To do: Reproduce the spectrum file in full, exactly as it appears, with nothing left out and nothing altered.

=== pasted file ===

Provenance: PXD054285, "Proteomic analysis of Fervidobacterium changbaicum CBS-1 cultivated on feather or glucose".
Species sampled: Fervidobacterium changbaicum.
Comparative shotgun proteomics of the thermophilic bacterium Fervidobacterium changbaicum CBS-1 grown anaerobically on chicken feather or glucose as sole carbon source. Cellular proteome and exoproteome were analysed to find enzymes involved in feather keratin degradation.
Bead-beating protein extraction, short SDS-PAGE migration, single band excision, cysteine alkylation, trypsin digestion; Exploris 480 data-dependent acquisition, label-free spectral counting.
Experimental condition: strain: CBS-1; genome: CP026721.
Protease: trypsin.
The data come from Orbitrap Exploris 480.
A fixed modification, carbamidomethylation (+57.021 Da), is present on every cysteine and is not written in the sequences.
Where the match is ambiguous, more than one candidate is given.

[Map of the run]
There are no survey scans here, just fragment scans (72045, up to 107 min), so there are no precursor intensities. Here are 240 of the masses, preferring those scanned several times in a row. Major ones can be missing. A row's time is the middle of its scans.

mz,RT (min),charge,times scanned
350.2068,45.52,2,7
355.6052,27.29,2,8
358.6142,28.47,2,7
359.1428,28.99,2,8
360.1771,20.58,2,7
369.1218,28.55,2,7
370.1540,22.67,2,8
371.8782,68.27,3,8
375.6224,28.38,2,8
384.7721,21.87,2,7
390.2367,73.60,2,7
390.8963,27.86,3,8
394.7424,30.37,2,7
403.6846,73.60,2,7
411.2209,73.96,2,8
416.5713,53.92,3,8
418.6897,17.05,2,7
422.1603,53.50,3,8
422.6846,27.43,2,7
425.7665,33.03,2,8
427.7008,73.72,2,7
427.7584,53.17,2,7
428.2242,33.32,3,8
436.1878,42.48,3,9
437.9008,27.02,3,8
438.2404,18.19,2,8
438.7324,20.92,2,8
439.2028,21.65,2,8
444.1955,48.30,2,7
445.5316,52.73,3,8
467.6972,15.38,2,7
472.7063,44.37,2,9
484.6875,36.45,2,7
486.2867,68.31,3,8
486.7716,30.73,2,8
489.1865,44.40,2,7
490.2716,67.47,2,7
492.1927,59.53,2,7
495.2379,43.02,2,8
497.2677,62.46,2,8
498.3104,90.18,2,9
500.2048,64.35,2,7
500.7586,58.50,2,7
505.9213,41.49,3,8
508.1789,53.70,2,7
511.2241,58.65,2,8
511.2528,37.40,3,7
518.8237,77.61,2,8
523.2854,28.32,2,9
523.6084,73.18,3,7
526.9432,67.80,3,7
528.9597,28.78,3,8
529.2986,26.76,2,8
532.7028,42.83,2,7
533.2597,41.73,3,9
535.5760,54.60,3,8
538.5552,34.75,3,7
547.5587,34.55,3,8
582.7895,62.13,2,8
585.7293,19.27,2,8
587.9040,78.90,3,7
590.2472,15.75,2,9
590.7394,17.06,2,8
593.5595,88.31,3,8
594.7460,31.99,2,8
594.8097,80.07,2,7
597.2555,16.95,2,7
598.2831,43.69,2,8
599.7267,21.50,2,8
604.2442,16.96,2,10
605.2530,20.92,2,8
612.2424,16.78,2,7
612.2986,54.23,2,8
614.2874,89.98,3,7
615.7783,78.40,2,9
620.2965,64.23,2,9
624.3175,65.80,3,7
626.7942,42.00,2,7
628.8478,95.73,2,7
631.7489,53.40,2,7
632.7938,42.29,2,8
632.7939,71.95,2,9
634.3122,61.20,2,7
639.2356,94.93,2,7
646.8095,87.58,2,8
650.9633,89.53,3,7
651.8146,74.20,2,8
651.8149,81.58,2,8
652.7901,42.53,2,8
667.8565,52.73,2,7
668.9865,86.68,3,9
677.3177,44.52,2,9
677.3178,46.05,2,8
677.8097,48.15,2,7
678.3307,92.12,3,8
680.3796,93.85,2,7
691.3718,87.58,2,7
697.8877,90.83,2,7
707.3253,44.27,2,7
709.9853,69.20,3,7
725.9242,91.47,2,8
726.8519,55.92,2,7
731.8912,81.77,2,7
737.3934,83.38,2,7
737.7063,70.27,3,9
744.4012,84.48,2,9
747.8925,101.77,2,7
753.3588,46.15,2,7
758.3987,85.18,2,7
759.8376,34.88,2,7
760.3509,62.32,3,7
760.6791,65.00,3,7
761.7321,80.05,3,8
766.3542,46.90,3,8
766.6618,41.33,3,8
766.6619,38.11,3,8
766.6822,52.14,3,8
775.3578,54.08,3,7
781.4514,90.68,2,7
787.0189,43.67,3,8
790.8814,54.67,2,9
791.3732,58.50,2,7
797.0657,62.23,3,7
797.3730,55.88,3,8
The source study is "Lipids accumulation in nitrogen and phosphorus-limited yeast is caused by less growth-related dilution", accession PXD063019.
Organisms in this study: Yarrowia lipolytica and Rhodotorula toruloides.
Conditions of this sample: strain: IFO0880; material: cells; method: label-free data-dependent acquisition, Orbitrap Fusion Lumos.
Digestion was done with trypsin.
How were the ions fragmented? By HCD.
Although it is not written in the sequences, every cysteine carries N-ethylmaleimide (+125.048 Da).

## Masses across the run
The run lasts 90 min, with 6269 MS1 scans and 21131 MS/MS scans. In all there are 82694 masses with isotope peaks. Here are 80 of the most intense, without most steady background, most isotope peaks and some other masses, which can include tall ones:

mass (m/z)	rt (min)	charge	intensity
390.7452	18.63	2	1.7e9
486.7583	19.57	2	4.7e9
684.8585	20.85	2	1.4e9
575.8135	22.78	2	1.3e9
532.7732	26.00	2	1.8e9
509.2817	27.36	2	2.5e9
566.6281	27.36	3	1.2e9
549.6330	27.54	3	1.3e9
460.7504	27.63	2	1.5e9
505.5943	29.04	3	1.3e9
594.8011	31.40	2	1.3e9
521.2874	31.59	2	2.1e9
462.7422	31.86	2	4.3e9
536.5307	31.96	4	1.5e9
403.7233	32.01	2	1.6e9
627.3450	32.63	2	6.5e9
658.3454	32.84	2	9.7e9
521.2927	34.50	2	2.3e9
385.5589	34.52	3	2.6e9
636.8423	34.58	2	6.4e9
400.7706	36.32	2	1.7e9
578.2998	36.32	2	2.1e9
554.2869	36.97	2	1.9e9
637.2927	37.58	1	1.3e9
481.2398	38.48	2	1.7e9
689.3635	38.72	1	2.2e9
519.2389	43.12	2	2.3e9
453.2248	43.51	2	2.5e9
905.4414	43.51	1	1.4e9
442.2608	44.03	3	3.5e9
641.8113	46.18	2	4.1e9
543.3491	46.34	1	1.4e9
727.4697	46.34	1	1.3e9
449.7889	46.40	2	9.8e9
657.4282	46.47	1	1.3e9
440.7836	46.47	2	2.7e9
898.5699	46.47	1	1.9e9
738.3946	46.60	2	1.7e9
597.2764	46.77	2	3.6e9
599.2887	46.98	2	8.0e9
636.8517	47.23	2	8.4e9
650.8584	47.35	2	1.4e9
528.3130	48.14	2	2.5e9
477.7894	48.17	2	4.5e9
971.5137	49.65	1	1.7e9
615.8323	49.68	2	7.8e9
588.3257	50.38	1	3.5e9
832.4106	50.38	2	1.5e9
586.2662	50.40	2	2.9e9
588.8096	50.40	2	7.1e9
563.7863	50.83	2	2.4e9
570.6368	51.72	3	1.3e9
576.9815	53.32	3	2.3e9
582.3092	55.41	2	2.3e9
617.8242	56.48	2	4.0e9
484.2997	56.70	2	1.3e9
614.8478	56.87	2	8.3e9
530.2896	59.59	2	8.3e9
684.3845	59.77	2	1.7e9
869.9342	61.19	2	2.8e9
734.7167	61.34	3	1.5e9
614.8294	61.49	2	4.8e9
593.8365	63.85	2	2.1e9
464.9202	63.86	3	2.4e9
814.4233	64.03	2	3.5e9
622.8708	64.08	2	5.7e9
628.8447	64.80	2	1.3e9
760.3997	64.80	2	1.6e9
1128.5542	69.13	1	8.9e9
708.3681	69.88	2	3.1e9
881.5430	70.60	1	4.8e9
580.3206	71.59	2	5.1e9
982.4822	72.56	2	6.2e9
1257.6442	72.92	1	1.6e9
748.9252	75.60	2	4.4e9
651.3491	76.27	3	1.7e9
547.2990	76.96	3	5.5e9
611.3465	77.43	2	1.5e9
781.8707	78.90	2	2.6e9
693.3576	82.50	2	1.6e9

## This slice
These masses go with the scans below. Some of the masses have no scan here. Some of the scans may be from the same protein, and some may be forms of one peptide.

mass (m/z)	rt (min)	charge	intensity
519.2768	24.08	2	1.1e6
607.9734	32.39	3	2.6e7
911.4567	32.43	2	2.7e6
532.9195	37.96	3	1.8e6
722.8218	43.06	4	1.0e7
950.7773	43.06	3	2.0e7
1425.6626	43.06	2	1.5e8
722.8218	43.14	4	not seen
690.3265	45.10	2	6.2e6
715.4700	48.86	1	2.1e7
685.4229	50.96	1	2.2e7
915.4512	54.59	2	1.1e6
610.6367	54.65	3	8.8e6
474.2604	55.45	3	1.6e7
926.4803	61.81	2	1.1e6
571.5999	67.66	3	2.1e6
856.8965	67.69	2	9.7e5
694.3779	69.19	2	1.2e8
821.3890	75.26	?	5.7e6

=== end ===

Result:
Provenance: PXD054285, "Proteomic analysis of Fervidobacterium changbaicum CBS-1 cultivated on feather or glucose".
Species sampled: Fervidobacterium changbaicum.
Comparative shotgun proteomics of the thermophilic bacterium Fervidobacterium changbaicum CBS-1 grown anaerobically on chicken feather or glucose as sole carbon source. Cellular proteome and exoproteome were analysed to find enzymes involved in feather keratin degradation.
Bead-beating protein extraction, short SDS-PAGE migration, single band excision, cysteine alkylation, trypsin digestion; Exploris 480 data-dependent acquisition, label-free spectral counting.
Experimental condition: strain: CBS-1; genome: CP026721.
Protease: trypsin.
The data come from Orbitrap Exploris 480.
A fixed modification, carbamidomethylation (+57.021 Da), is present on every cysteine and is not written in the sequences.
Where the match is ambiguous, more than one candidate is given.

[Map of the run]
There are no survey scans here, just fragment scans (72045, up to 107 min), so there are no precursor intensities. Here are 240 of the masses, preferring those scanned several times in a row. Major ones can be missing. A row's time is the middle of its scans.

mz,RT (min),charge,times scanned
350.2068,45.52,2,7
355.6052,27.29,2,8
358.6142,28.47,2,7
359.1428,28.99,2,8
360.1771,20.58,2,7
369.1218,28.55,2,7
370.1540,22.67,2,8
371.8782,68.27,3,8
375.6224,28.38,2,8
384.7721,21.87,2,7
390.2367,73.60,2,7
390.8963,27.86,3,8
394.7424,30.37,2,7
403.6846,73.60,2,7
411.2209,73.96,2,8
416.5713,53.92,3,8
418.6897,17.05,2,7
422.1603,53.50,3,8
422.6846,27.43,2,7
425.7665,33.03,2,8
427.7008,73.72,2,7
427.7584,53.17,2,7
428.2242,33.32,3,8
436.1878,42.48,3,9
437.9008,27.02,3,8
438.2404,18.19,2,8
438.7324,20.92,2,8
439.2028,21.65,2,8
444.1955,48.30,2,7
445.5316,52.73,3,8
467.6972,15.38,2,7
472.7063,44.37,2,9
484.6875,36.45,2,7
486.2867,68.31,3,8
486.7716,30.73,2,8
489.1865,44.40,2,7
490.2716,67.47,2,7
492.1927,59.53,2,7
495.2379,43.02,2,8
497.2677,62.46,2,8
498.3104,90.18,2,9
500.2048,64.35,2,7
500.7586,58.50,2,7
505.9213,41.49,3,8
508.1789,53.70,2,7
511.2241,58.65,2,8
511.2528,37.40,3,7
518.8237,77.61,2,8
523.2854,28.32,2,9
523.6084,73.18,3,7
526.9432,67.80,3,7
528.9597,28.78,3,8
529.2986,26.76,2,8
532.7028,42.83,2,7
533.2597,41.73,3,9
535.5760,54.60,3,8
538.5552,34.75,3,7
547.5587,34.55,3,8
582.7895,62.13,2,8
585.7293,19.27,2,8
587.9040,78.90,3,7
590.2472,15.75,2,9
590.7394,17.06,2,8
593.5595,88.31,3,8
594.7460,31.99,2,8
594.8097,80.07,2,7
597.2555,16.95,2,7
598.2831,43.69,2,8
599.7267,21.50,2,8
604.2442,16.96,2,10
605.2530,20.92,2,8
612.2424,16.78,2,7
612.2986,54.23,2,8
614.2874,89.98,3,7
615.7783,78.40,2,9
620.2965,64.23,2,9
624.3175,65.80,3,7
626.7942,42.00,2,7
628.8478,95.73,2,7
631.7489,53.40,2,7
632.7938,42.29,2,8
632.7939,71.95,2,9
634.3122,61.20,2,7
639.2356,94.93,2,7
646.8095,87.58,2,8
650.9633,89.53,3,7
651.8146,74.20,2,8
651.8149,81.58,2,8
652.7901,42.53,2,8
667.8565,52.73,2,7
668.9865,86.68,3,9
677.3177,44.52,2,9
677.3178,46.05,2,8
677.8097,48.15,2,7
678.3307,92.12,3,8
680.3796,93.85,2,7
691.3718,87.58,2,7
697.8877,90.83,2,7
707.3253,44.27,2,7
709.9853,69.20,3,7
725.9242,91.47,2,8
726.8519,55.92,2,7
731.8912,81.77,2,7
737.3934,83.38,2,7
737.7063,70.27,3,9
744.4012,84.48,2,9
747.8925,101.77,2,7
753.3588,46.15,2,7
758.3987,85.18,2,7
759.8376,34.88,2,7
760.3509,62.32,3,7
760.6791,65.00,3,7
761.7321,80.05,3,8
766.3542,46.90,3,8
766.6618,41.33,3,8
766.6619,38.11,3,8
766.6822,52.14,3,8
775.3578,54.08,3,7
781.4514,90.68,2,7
787.0189,43.67,3,8
790.8814,54.67,2,9
791.3732,58.50,2,7
797.0657,62.23,3,7
797.3730,55.88,3,8
The source study is "Lipids accumulation in nitrogen and phosphorus-limited yeast is caused by less growth-related dilution", accession PXD063019.
Organisms in this study: Yarrowia lipolytica and Rhodotorula toruloides.
Conditions of this sample: strain: IFO0880; material: cells; method: label-free data-dependent acquisition, Orbitrap Fusion Lumos.
Digestion was done with trypsin.
How were the ions fragmented? By HCD.
Although it is not written in the sequences, every cysteine carries N-ethylmaleimide (+125.048 Da).

## Masses across the run
The run lasts 90 min, with 6269 MS1 scans and 21131 MS/MS scans. In all there are 82694 masses with isotope peaks. Here are 80 of the most intense, without most steady background, most isotope peaks and some other masses, which can include tall ones:

mass (m/z)	rt (min)	charge	intensity
390.7452	18.63	2	1.7e9
486.7583	19.57	2	4.7e9
684.8585	20.85	2	1.4e9
575.8135	22.78	2	1.3e9
532.7732	26.00	2	1.8e9
509.2817	27.36	2	2.5e9
566.6281	27.36	3	1.2e9
549.6330	27.54	3	1.3e9
460.7504	27.63	2	1.5e9
505.5943	29.04	3	1.3e9
594.8011	31.40	2	1.3e9
521.2874	31.59	2	2.1e9
462.7422	31.86	2	4.3e9
536.5307	31.96	4	1.5e9
403.7233	32.01	2	1.6e9
627.3450	32.63	2	6.5e9
658.3454	32.84	2	9.7e9
521.2927	34.50	2	2.3e9
385.5589	34.52	3	2.6e9
636.8423	34.58	2	6.4e9
400.7706	36.32	2	1.7e9
578.2998	36.32	2	2.1e9
554.2869	36.97	2	1.9e9
637.2927	37.58	1	1.3e9
481.2398	38.48	2	1.7e9
689.3635	38.72	1	2.2e9
519.2389	43.12	2	2.3e9
453.2248	43.51	2	2.5e9
905.4414	43.51	1	1.4e9
442.2608	44.03	3	3.5e9
641.8113	46.18	2	4.1e9
543.3491	46.34	1	1.4e9
727.4697	46.34	1	1.3e9
449.7889	46.40	2	9.8e9
657.4282	46.47	1	1.3e9
440.7836	46.47	2	2.7e9
898.5699	46.47	1	1.9e9
738.3946	46.60	2	1.7e9
597.2764	46.77	2	3.6e9
599.2887	46.98	2	8.0e9
636.8517	47.23	2	8.4e9
650.8584	47.35	2	1.4e9
528.3130	48.14	2	2.5e9
477.7894	48.17	2	4.5e9
971.5137	49.65	1	1.7e9
615.8323	49.68	2	7.8e9
588.3257	50.38	1	3.5e9
832.4106	50.38	2	1.5e9
586.2662	50.40	2	2.9e9
588.8096	50.40	2	7.1e9
563.7863	50.83	2	2.4e9
570.6368	51.72	3	1.3e9
576.9815	53.32	3	2.3e9
582.3092	55.41	2	2.3e9
617.8242	56.48	2	4.0e9
484.2997	56.70	2	1.3e9
614.8478	56.87	2	8.3e9
530.2896	59.59	2	8.3e9
684.3845	59.77	2	1.7e9
869.9342	61.19	2	2.8e9
734.7167	61.34	3	1.5e9
614.8294	61.49	2	4.8e9
593.8365	63.85	2	2.1e9
464.9202	63.86	3	2.4e9
814.4233	64.03	2	3.5e9
622.8708	64.08	2	5.7e9
628.8447	64.80	2	1.3e9
760.3997	64.80	2	1.6e9
1128.5542	69.13	1	8.9e9
708.3681	69.88	2	3.1e9
881.5430	70.60	1	4.8e9
580.3206	71.59	2	5.1e9
982.4822	72.56	2	6.2e9
1257.6442	72.92	1	1.6e9
748.9252	75.60	2	4.4e9
651.3491	76.27	3	1.7e9
547.2990	76.96	3	5.5e9
611.3465	77.43	2	1.5e9
781.8707	78.90	2	2.6e9
693.3576	82.50	2	1.6e9

## This slice
These masses go with the scans below. Some of the masses have no scan here. Some of the scans may be from the same protein, and some may be forms of one peptide.

mass (m/z)	rt (min)	charge	intensity
519.2768	24.08	2	1.1e6
607.9734	32.39	3	2.6e7
911.4567	32.43	2	2.7e6
532.9195	37.96	3	1.8e6
722.8218	43.06	4	1.0e7
950.7773	43.06	3	2.0e7
1425.6626	43.06	2	1.5e8
722.8218	43.14	4	not seen
690.3265	45.10	2	6.2e6
715.4700	48.86	1	2.1e7
685.4229	50.96	1	2.2e7
915.4512	54.59	2	1.1e6
610.6367	54.65	3	8.8e6
474.2604	55.45	3	1.6e7
926.4803	61.81	2	1.1e6
571.5999	67.66	3	2.1e6
856.8965	67.69	2	9.7e5
694.3779	69.19	2	1.2e8
821.3890	75.26	?	5.7e6